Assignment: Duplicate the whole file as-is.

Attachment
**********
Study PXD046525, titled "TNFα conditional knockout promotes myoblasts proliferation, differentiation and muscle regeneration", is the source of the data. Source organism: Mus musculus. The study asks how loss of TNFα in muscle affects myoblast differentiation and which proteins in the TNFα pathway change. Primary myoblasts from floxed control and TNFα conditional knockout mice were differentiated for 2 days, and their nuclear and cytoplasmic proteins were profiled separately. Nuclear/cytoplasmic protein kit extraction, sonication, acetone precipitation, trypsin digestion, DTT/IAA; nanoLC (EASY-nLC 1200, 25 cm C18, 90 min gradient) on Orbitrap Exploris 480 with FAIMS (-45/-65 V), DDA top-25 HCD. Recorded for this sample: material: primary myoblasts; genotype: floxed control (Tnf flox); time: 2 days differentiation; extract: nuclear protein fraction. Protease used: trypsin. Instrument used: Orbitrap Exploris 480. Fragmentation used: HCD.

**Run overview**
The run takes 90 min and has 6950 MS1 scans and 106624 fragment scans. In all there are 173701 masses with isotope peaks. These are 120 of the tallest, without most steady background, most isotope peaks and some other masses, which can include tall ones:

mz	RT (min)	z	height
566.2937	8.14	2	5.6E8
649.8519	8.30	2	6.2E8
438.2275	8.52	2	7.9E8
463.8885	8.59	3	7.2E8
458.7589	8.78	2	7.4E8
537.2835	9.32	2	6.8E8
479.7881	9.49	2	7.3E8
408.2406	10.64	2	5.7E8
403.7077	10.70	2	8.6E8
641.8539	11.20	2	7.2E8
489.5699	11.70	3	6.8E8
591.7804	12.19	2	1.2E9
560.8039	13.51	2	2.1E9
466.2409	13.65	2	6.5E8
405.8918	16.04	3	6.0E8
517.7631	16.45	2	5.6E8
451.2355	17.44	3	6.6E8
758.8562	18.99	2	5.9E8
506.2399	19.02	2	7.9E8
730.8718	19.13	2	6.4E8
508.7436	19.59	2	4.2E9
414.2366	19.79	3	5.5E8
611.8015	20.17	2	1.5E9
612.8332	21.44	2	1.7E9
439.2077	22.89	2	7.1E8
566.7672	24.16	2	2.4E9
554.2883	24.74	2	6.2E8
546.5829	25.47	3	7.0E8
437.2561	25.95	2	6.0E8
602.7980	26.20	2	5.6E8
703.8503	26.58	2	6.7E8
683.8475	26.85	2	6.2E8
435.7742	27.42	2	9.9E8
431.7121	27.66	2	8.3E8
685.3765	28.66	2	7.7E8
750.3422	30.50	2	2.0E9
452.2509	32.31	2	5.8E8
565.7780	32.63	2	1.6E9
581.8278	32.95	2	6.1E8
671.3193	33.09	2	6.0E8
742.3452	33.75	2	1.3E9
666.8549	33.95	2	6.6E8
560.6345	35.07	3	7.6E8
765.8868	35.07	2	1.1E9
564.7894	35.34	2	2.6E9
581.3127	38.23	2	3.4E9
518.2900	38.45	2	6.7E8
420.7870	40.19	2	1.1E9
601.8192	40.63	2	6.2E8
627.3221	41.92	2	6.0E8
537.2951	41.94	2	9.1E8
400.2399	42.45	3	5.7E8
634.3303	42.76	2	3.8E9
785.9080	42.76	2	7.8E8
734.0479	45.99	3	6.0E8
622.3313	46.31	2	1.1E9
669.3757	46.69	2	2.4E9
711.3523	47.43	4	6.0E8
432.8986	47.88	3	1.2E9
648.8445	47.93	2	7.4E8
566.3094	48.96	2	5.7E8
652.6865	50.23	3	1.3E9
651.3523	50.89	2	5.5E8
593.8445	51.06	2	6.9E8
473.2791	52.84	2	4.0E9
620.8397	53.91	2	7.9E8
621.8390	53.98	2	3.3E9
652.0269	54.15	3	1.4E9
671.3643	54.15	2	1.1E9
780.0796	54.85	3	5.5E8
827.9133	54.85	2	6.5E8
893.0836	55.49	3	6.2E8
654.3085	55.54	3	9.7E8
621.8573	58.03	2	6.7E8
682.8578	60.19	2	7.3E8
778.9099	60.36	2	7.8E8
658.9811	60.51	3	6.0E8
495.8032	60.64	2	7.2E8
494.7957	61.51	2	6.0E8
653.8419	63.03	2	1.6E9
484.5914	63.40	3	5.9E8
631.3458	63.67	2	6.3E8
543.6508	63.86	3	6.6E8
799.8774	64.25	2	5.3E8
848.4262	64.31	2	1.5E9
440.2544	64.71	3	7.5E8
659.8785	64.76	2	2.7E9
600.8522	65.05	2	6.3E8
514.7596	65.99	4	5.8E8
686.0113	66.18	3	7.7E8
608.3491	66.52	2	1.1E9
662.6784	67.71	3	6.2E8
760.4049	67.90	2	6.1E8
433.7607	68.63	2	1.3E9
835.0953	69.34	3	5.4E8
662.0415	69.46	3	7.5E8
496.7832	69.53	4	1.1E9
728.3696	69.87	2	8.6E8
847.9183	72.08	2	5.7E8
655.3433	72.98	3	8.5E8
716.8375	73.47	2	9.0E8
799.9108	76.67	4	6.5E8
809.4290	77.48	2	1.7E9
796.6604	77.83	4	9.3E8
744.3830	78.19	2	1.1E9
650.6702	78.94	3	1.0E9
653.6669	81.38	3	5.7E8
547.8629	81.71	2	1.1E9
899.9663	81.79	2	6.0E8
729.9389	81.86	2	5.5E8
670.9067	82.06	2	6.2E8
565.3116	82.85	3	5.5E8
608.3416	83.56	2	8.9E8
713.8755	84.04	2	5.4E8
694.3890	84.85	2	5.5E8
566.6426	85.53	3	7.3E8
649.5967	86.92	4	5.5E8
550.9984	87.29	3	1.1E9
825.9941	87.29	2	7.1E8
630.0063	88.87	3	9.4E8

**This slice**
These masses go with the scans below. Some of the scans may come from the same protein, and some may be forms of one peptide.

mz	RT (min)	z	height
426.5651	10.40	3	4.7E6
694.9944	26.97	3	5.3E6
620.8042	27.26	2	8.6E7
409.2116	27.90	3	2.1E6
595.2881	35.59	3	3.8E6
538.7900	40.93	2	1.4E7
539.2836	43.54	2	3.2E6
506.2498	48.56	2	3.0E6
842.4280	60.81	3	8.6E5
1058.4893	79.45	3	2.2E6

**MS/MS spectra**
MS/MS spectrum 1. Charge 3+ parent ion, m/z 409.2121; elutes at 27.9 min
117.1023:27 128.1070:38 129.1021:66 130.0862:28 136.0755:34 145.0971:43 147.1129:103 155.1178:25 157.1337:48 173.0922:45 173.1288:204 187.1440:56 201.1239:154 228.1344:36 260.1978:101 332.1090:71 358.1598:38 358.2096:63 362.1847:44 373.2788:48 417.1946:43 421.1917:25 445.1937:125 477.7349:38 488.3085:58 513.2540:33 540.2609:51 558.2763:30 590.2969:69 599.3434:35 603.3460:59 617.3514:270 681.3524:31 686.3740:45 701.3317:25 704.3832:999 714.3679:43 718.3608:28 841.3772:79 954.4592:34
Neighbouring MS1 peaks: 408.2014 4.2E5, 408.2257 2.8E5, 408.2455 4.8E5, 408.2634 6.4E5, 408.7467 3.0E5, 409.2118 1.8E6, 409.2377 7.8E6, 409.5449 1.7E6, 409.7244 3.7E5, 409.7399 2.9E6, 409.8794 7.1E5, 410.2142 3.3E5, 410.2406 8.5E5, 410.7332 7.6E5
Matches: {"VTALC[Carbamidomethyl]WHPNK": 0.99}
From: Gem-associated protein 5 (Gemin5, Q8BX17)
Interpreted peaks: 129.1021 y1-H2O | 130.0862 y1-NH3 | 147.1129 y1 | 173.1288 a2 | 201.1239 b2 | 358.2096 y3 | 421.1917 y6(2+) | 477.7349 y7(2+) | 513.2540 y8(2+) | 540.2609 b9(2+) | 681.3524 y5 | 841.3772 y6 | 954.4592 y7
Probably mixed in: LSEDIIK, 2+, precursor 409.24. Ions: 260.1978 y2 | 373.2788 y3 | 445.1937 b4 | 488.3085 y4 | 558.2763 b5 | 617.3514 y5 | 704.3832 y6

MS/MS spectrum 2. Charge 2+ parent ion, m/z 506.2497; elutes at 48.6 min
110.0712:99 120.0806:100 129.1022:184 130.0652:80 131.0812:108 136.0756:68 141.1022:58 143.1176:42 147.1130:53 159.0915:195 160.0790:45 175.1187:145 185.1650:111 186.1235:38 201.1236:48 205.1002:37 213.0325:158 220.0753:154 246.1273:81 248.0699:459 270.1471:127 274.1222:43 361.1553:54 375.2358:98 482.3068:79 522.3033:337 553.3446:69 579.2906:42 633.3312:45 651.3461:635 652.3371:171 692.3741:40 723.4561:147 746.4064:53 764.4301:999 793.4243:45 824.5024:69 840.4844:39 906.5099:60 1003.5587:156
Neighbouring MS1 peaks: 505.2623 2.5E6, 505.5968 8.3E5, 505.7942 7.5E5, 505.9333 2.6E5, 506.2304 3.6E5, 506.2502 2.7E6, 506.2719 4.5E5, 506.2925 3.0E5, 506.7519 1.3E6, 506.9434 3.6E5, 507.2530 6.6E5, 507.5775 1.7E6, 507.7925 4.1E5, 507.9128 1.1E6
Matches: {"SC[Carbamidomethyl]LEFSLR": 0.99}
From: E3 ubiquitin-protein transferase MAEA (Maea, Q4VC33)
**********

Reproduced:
Study PXD046525, titled "TNFα conditional knockout promotes myoblasts proliferation, differentiation and muscle regeneration", is the source of the data. Source organism: Mus musculus. The study asks how loss of TNFα in muscle affects myoblast differentiation and which proteins in the TNFα pathway change. Primary myoblasts from floxed control and TNFα conditional knockout mice were differentiated for 2 days, and their nuclear and cytoplasmic proteins were profiled separately. Nuclear/cytoplasmic protein kit extraction, sonication, acetone precipitation, trypsin digestion, DTT/IAA; nanoLC (EASY-nLC 1200, 25 cm C18, 90 min gradient) on Orbitrap Exploris 480 with FAIMS (-45/-65 V), DDA top-25 HCD. Recorded for this sample: material: primary myoblasts; genotype: floxed control (Tnf flox); time: 2 days differentiation; extract: nuclear protein fraction. Protease used: trypsin. Instrument used: Orbitrap Exploris 480. Fragmentation used: HCD.

**Run overview**
The run takes 90 min and has 6950 MS1 scans and 106624 fragment scans. In all there are 173701 masses with isotope peaks. These are 120 of the tallest, without most steady background, most isotope peaks and some other masses, which can include tall ones:

mz	RT (min)	z	height
566.2937	8.14	2	5.6E8
649.8519	8.30	2	6.2E8
438.2275	8.52	2	7.9E8
463.8885	8.59	3	7.2E8
458.7589	8.78	2	7.4E8
537.2835	9.32	2	6.8E8
479.7881	9.49	2	7.3E8
408.2406	10.64	2	5.7E8
403.7077	10.70	2	8.6E8
641.8539	11.20	2	7.2E8
489.5699	11.70	3	6.8E8
591.7804	12.19	2	1.2E9
560.8039	13.51	2	2.1E9
466.2409	13.65	2	6.5E8
405.8918	16.04	3	6.0E8
517.7631	16.45	2	5.6E8
451.2355	17.44	3	6.6E8
758.8562	18.99	2	5.9E8
506.2399	19.02	2	7.9E8
730.8718	19.13	2	6.4E8
508.7436	19.59	2	4.2E9
414.2366	19.79	3	5.5E8
611.8015	20.17	2	1.5E9
612.8332	21.44	2	1.7E9
439.2077	22.89	2	7.1E8
566.7672	24.16	2	2.4E9
554.2883	24.74	2	6.2E8
546.5829	25.47	3	7.0E8
437.2561	25.95	2	6.0E8
602.7980	26.20	2	5.6E8
703.8503	26.58	2	6.7E8
683.8475	26.85	2	6.2E8
435.7742	27.42	2	9.9E8
431.7121	27.66	2	8.3E8
685.3765	28.66	2	7.7E8
750.3422	30.50	2	2.0E9
452.2509	32.31	2	5.8E8
565.7780	32.63	2	1.6E9
581.8278	32.95	2	6.1E8
671.3193	33.09	2	6.0E8
742.3452	33.75	2	1.3E9
666.8549	33.95	2	6.6E8
560.6345	35.07	3	7.6E8
765.8868	35.07	2	1.1E9
564.7894	35.34	2	2.6E9
581.3127	38.23	2	3.4E9
518.2900	38.45	2	6.7E8
420.7870	40.19	2	1.1E9
601.8192	40.63	2	6.2E8
627.3221	41.92	2	6.0E8
537.2951	41.94	2	9.1E8
400.2399	42.45	3	5.7E8
634.3303	42.76	2	3.8E9
785.9080	42.76	2	7.8E8
734.0479	45.99	3	6.0E8
622.3313	46.31	2	1.1E9
669.3757	46.69	2	2.4E9
711.3523	47.43	4	6.0E8
432.8986	47.88	3	1.2E9
648.8445	47.93	2	7.4E8
566.3094	48.96	2	5.7E8
652.6865	50.23	3	1.3E9
651.3523	50.89	2	5.5E8
593.8445	51.06	2	6.9E8
473.2791	52.84	2	4.0E9
620.8397	53.91	2	7.9E8
621.8390	53.98	2	3.3E9
652.0269	54.15	3	1.4E9
671.3643	54.15	2	1.1E9
780.0796	54.85	3	5.5E8
827.9133	54.85	2	6.5E8
893.0836	55.49	3	6.2E8
654.3085	55.54	3	9.7E8
621.8573	58.03	2	6.7E8
682.8578	60.19	2	7.3E8
778.9099	60.36	2	7.8E8
658.9811	60.51	3	6.0E8
495.8032	60.64	2	7.2E8
494.7957	61.51	2	6.0E8
653.8419	63.03	2	1.6E9
484.5914	63.40	3	5.9E8
631.3458	63.67	2	6.3E8
543.6508	63.86	3	6.6E8
799.8774	64.25	2	5.3E8
848.4262	64.31	2	1.5E9
440.2544	64.71	3	7.5E8
659.8785	64.76	2	2.7E9
600.8522	65.05	2	6.3E8
514.7596	65.99	4	5.8E8
686.0113	66.18	3	7.7E8
608.3491	66.52	2	1.1E9
662.6784	67.71	3	6.2E8
760.4049	67.90	2	6.1E8
433.7607	68.63	2	1.3E9
835.0953	69.34	3	5.4E8
662.0415	69.46	3	7.5E8
496.7832	69.53	4	1.1E9
728.3696	69.87	2	8.6E8
847.9183	72.08	2	5.7E8
655.3433	72.98	3	8.5E8
716.8375	73.47	2	9.0E8
799.9108	76.67	4	6.5E8
809.4290	77.48	2	1.7E9
796.6604	77.83	4	9.3E8
744.3830	78.19	2	1.1E9
650.6702	78.94	3	1.0E9
653.6669	81.38	3	5.7E8
547.8629	81.71	2	1.1E9
899.9663	81.79	2	6.0E8
729.9389	81.86	2	5.5E8
670.9067	82.06	2	6.2E8
565.3116	82.85	3	5.5E8
608.3416	83.56	2	8.9E8
713.8755	84.04	2	5.4E8
694.3890	84.85	2	5.5E8
566.6426	85.53	3	7.3E8
649.5967	86.92	4	5.5E8
550.9984	87.29	3	1.1E9
825.9941	87.29	2	7.1E8
630.0063	88.87	3	9.4E8

**This slice**
These masses go with the scans below. Some of the scans may come from the same protein, and some may be forms of one peptide.

mz	RT (min)	z	height
426.5651	10.40	3	4.7E6
694.9944	26.97	3	5.3E6
620.8042	27.26	2	8.6E7
409.2116	27.90	3	2.1E6
595.2881	35.59	3	3.8E6
538.7900	40.93	2	1.4E7
539.2836	43.54	2	3.2E6
506.2498	48.56	2	3.0E6
842.4280	60.81	3	8.6E5
1058.4893	79.45	3	2.2E6

**MS/MS spectra**
MS/MS spectrum 1. Charge 3+ parent ion, m/z 409.2121; elutes at 27.9 min
117.1023:27 128.1070:38 129.1021:66 130.0862:28 136.0755:34 145.0971:43 147.1129:103 155.1178:25 157.1337:48 173.0922:45 173.1288:204 187.1440:56 201.1239:154 228.1344:36 260.1978:101 332.1090:71 358.1598:38 358.2096:63 362.1847:44 373.2788:48 417.1946:43 421.1917:25 445.1937:125 477.7349:38 488.3085:58 513.2540:33 540.2609:51 558.2763:30 590.2969:69 599.3434:35 603.3460:59 617.3514:270 681.3524:31 686.3740:45 701.3317:25 704.3832:999 714.3679:43 718.3608:28 841.3772:79 954.4592:34
Neighbouring MS1 peaks: 408.2014 4.2E5, 408.2257 2.8E5, 408.2455 4.8E5, 408.2634 6.4E5, 408.7467 3.0E5, 409.2118 1.8E6, 409.2377 7.8E6, 409.5449 1.7E6, 409.7244 3.7E5, 409.7399 2.9E6, 409.8794 7.1E5, 410.2142 3.3E5, 410.2406 8.5E5, 410.7332 7.6E5
Matches: {"VTALC[Carbamidomethyl]WHPNK": 0.99}
From: Gem-associated protein 5 (Gemin5, Q8BX17)
Interpreted peaks: 129.1021 y1-H2O | 130.0862 y1-NH3 | 147.1129 y1 | 173.1288 a2 | 201.1239 b2 | 358.2096 y3 | 421.1917 y6(2+) | 477.7349 y7(2+) | 513.2540 y8(2+) | 540.2609 b9(2+) | 681.3524 y5 | 841.3772 y6 | 954.4592 y7
Probably mixed in: LSEDIIK, 2+, precursor 409.24. Ions: 260.1978 y2 | 373.2788 y3 | 445.1937 b4 | 488.3085 y4 | 558.2763 b5 | 617.3514 y5 | 704.3832 y6

MS/MS spectrum 2. Charge 2+ parent ion, m/z 506.2497; elutes at 48.6 min
110.0712:99 120.0806:100 129.1022:184 130.0652:80 131.0812:108 136.0756:68 141.1022:58 143.1176:42 147.1130:53 159.0915:195 160.0790:45 175.1187:145 185.1650:111 186.1235:38 201.1236:48 205.1002:37 213.0325:158 220.0753:154 246.1273:81 248.0699:459 270.1471:127 274.1222:43 361.1553:54 375.2358:98 482.3068:79 522.3033:337 553.3446:69 579.2906:42 633.3312:45 651.3461:635 652.3371:171 692.3741:40 723.4561:147 746.4064:53 764.4301:999 793.4243:45 824.5024:69 840.4844:39 906.5099:60 1003.5587:156
Neighbouring MS1 peaks: 505.2623 2.5E6, 505.5968 8.3E5, 505.7942 7.5E5, 505.9333 2.6E5, 506.2304 3.6E5, 506.2502 2.7E6, 506.2719 4.5E5, 506.2925 3.0E5, 506.7519 1.3E6, 506.9434 3.6E5, 507.2530 6.6E5, 507.5775 1.7E6, 507.7925 4.1E5, 507.9128 1.1E6
Matches: {"SC[Carbamidomethyl]LEFSLR": 0.99}
From: E3 ubiquitin-protein transferase MAEA (Maea, Q4VC33)